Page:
A few days ago, I ran into a student whom I hadn’t seen since the first day of class. With a slightly embarrassed smile, he told me that he had dropped my course.
“Too much work,” he grinned. “I thought education classes were supposed to be guts.”
Alas, he’s right. A “gut” is an easy course, and ed school courses are guts, for the most part. That’s also the part we omit from our debate on teacher preparation, which focuses largely on the “skills” that future instructors need – and pays little attention to their intellectual development.
Consider the recent dust-up over U.S. News and World Report’s plan to assign A through F grades to all 1,400 teaching colleges in America. Partnering with the National Council on Teacher Quality, the magazine announced that it would evaluate ed schools on 17 different standards – including student teaching, instruction about reading methods, and preparation for working with second-language English learners.
The impending evaluation sparked outrage in education schools, where over 35 deans, presidents, and directors signed a letter of protest to the magazine. The methodology of the U.S. News study was flawed, the ed school leaders said, because it lacked clear criteria for its standards as well as reliable ways to judge whether ed schools have met them. Worst of all, critics said, the evaluation didn’t assess how well people taught after completing their degrees.
A few days later, U.S. News and World Report shot back with a memo that detailed its grading criteria. It also pledged to build in so-called “value-added” approaches, which use student test scores to evaluate teachers’ effectiveness.
The elephant in the room
But nobody in this debate made any mention of the great elephant in the room: Ed school courses are too easy. No matter what we call these classes – or what teaching skills they transmit – they don’t challenge students’ intellects as much as other courses do.
And now we have the data to prove it. According to “Academically Adrift,” a new book by my New York University colleague Richard Arum and the University of Virginia’s Josipa Roksa, just 45 percent of students in education and social work reported taking a course in the previous semester requiring more than 20 pages of writing, while 61 percent took a class with more than 40 pages of reading per week. By comparison, 68 percent of social science and humanities students took a class with 20 pages of writing, and 88 percent had a class with 40 pages of weekly reading.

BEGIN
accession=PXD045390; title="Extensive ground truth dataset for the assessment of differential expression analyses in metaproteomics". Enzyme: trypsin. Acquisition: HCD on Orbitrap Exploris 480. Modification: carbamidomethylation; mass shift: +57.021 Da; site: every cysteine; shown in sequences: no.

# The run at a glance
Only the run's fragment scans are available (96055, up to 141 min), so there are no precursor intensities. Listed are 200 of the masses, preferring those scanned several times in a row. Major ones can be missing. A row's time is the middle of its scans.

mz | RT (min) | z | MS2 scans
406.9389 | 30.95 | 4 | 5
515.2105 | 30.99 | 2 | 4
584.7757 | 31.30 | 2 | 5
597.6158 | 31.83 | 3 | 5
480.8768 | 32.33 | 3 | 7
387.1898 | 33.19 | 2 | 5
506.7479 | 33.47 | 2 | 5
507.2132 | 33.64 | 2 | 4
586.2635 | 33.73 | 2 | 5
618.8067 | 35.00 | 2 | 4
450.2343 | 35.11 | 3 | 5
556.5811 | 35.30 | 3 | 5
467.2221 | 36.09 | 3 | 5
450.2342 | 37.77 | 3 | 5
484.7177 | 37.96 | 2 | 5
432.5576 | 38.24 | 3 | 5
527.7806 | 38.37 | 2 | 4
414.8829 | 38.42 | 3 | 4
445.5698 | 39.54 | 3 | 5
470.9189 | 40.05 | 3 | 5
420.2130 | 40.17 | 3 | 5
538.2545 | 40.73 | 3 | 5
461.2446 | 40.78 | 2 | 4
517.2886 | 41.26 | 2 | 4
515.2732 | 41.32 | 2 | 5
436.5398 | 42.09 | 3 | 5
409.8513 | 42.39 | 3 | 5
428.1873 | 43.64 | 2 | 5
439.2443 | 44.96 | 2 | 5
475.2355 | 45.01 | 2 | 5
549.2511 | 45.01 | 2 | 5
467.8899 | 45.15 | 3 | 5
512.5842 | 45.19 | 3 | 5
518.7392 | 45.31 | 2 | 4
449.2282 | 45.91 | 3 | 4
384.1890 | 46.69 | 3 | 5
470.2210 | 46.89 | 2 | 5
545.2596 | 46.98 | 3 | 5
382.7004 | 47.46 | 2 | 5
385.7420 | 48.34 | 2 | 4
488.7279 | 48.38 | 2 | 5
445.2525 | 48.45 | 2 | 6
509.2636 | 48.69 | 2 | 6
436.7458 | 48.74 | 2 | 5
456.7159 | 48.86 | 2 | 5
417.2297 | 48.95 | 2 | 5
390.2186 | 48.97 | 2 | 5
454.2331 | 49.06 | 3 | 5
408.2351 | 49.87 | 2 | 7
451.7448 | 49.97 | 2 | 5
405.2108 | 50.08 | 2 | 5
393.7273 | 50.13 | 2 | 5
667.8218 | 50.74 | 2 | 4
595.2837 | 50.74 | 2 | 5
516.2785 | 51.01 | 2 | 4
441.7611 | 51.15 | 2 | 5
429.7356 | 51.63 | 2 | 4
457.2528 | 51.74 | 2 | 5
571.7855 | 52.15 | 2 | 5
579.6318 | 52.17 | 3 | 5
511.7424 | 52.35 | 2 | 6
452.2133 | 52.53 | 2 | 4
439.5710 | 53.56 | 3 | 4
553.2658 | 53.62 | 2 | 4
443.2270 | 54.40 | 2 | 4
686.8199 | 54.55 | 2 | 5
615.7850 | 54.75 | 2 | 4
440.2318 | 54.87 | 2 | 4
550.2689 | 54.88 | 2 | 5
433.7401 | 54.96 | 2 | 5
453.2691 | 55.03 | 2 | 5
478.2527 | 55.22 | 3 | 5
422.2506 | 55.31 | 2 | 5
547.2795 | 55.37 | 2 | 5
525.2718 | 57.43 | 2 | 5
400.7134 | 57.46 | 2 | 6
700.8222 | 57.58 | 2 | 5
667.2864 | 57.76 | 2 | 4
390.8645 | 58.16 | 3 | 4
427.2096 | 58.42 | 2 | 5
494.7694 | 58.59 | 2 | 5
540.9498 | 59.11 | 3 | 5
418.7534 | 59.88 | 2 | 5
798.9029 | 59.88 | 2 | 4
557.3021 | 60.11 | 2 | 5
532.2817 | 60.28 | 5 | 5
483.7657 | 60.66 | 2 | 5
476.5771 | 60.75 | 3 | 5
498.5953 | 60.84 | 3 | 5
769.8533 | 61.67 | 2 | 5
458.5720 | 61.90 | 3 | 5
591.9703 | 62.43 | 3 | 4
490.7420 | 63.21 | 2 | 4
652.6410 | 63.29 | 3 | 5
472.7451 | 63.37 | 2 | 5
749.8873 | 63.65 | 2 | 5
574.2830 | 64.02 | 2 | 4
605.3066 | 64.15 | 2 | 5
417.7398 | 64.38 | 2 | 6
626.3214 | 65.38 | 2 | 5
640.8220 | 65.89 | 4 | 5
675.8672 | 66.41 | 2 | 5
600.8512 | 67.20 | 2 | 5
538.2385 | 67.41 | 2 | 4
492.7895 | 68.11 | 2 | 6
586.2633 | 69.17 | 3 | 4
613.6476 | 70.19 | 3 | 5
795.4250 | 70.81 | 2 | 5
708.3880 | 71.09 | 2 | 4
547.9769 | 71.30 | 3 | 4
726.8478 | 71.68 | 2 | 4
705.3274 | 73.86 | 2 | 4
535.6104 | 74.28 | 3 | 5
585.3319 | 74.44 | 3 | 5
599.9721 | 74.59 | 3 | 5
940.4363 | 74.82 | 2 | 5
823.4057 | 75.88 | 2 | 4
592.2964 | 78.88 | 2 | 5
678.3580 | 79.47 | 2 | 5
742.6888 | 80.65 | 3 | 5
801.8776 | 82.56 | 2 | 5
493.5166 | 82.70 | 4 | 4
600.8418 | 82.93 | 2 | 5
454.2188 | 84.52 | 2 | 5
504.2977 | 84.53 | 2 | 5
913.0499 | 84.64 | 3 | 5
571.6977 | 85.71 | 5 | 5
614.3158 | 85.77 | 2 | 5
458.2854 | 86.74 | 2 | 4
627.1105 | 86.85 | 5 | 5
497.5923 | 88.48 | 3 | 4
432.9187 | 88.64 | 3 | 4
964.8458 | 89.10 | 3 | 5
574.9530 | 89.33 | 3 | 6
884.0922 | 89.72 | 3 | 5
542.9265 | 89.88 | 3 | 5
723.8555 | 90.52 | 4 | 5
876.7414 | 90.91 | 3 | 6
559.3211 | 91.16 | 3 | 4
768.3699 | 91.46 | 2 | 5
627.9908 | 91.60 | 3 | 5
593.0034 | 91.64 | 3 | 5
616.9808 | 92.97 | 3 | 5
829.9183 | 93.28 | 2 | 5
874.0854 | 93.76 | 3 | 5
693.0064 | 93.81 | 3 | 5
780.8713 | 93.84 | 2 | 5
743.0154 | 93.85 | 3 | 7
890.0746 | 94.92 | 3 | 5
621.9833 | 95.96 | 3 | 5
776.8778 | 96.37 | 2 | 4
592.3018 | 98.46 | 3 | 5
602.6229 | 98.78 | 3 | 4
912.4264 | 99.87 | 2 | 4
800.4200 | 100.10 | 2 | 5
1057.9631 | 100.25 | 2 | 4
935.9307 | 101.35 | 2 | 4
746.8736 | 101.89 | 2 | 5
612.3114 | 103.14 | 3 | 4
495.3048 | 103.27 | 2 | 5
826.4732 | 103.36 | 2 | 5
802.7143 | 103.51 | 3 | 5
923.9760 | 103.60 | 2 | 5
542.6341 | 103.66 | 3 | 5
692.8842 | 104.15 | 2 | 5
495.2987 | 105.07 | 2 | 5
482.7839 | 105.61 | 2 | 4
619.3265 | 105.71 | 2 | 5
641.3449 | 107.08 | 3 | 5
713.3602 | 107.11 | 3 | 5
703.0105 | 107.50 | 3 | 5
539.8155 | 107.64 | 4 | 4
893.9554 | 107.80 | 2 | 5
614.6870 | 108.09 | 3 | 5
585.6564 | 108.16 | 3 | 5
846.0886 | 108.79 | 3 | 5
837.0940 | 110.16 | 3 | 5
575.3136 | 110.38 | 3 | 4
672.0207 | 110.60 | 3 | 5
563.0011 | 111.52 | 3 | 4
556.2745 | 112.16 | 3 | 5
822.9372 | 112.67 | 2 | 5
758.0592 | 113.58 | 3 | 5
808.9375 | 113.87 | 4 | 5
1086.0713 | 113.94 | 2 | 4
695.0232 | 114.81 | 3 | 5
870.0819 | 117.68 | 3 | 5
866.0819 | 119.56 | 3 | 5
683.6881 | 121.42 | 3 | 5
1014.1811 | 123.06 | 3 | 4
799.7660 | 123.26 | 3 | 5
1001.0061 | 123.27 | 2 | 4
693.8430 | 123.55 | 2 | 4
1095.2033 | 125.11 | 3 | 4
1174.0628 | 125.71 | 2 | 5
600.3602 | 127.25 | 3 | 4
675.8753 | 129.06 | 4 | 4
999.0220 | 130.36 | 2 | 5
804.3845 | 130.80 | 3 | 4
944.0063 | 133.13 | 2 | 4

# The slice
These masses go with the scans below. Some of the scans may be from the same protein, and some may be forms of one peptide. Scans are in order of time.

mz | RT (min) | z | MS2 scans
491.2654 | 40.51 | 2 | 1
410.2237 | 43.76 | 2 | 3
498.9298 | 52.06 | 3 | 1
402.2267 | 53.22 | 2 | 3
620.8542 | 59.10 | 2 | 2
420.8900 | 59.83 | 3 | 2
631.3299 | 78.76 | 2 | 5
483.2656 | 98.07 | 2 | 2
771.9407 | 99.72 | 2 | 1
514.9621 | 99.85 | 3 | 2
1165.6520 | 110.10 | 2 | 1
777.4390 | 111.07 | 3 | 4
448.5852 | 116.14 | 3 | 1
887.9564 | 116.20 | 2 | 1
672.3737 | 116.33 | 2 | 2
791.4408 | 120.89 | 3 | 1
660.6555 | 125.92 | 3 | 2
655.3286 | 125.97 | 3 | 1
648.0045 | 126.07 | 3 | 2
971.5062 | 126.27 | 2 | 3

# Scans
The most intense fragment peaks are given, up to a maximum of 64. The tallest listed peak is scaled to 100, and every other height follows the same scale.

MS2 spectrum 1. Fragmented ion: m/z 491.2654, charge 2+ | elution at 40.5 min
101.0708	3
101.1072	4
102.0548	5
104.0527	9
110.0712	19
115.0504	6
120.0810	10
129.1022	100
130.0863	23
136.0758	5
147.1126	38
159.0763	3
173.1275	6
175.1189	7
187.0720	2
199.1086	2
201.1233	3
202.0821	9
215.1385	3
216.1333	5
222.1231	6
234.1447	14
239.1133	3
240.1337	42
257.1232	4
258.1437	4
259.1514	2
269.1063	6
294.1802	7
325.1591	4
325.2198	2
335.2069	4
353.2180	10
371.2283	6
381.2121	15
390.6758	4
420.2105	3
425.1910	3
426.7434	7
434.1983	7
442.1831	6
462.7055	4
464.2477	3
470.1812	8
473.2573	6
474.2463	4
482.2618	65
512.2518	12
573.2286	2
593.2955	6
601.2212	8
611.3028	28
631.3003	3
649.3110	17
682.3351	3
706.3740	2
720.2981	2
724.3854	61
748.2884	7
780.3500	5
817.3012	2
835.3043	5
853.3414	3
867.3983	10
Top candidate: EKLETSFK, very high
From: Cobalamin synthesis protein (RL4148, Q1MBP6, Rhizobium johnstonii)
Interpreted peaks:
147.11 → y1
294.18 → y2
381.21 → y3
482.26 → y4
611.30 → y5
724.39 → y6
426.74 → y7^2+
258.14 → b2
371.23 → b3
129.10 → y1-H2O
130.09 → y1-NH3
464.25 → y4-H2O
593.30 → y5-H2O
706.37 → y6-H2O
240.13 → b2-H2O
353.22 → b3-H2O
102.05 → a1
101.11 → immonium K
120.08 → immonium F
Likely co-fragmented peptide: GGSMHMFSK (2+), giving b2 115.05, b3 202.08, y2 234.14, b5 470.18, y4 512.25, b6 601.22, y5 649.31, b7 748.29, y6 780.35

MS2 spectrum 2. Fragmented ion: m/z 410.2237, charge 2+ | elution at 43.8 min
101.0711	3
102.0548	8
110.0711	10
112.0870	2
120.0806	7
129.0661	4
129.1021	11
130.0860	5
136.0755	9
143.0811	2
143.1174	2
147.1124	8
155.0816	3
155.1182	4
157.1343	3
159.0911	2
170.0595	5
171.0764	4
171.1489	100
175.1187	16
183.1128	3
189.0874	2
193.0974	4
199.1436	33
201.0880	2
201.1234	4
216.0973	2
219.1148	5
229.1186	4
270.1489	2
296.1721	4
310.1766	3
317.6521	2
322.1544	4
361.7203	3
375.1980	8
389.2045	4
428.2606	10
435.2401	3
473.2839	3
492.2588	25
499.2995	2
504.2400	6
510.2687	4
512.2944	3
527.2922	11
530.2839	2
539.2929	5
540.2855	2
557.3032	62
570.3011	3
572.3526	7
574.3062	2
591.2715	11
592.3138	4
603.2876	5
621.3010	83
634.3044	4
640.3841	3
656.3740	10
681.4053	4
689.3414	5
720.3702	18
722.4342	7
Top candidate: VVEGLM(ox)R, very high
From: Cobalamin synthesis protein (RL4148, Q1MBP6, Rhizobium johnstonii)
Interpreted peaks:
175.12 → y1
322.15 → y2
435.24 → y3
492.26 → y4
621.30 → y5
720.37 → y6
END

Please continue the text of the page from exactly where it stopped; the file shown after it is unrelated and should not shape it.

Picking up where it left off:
So it shouldn’t surprise us that students in education and social work reported studying less, too: 10.6 hours per week, as opposed to 12.4 hours in the social sciences and the humanities. The hardest workers are science and math majors, who study 14.7 hours a week.
Nor should we be surprised that education students show significantly lower gains than these other groups during their undergraduate careers on the College Learning Assessment (CLA), an essay-only test measuring complex reasoning and written expression. As ed schools should be the first to acknowledge, the only way to cultivate these higher-order skills is to practice them. And our students appear to do that less than most other undergraduates.
Teaching skills isn't enough
Instead, as the U.S. News and World Report controversy illustrates, we emphasize the practical skills they will need in their own classrooms. How do you write a lesson plan? How do you teach long division? And how can you manage 25 or 30 rambunctious young minds, all demanding your immediate attention?
That’s all fine and good, but it isn’t enough. We also need to develop our future teachers’ own minds, by holding them to the same intellectual standards as other college students. Their so-called methods courses would be much richer if we asked them to read and write about the key dilemmas in their fields. And they should also take more classes outside of the ed-school, where intellectual requirements are already higher.
Would that make them “better” teachers? I’d like to say yes. Surely, though, it would make them more complex, curious, and contemplative human beings. There is nothing in the world more inherently fascinating than education. But ed schools have made it boring, by stripping it of its intellectual edge – and by letting our students slide along.
The students know it, too. That’s why weaker ones flock to the subject – and the more able ones stay away. In each of the past four decades, as my colleague Sean Corcoran has shown, a declining fraction of America’s top college students have chosen to become educators. If we want to reverse that trend, we’ll have to make teacher-preparation programs challenging enough to lure these students back in.
And that brings us back to the jovial young man I encountered the other day, who thought ed-school courses were supposed to be “guts.” That’s a kick in the gut, to anyone who cares about the American future, let alone the future of education. It’s time to get up off the floor, dust ourselves off, and reclaim education as serious intellectual endeavor. Anything less will yield more of the same.
Jonathan Zimmerman teaches history and education at New York University. He is the author of “Small Wonder: The Little Red Schoolhouse in History and Memory.”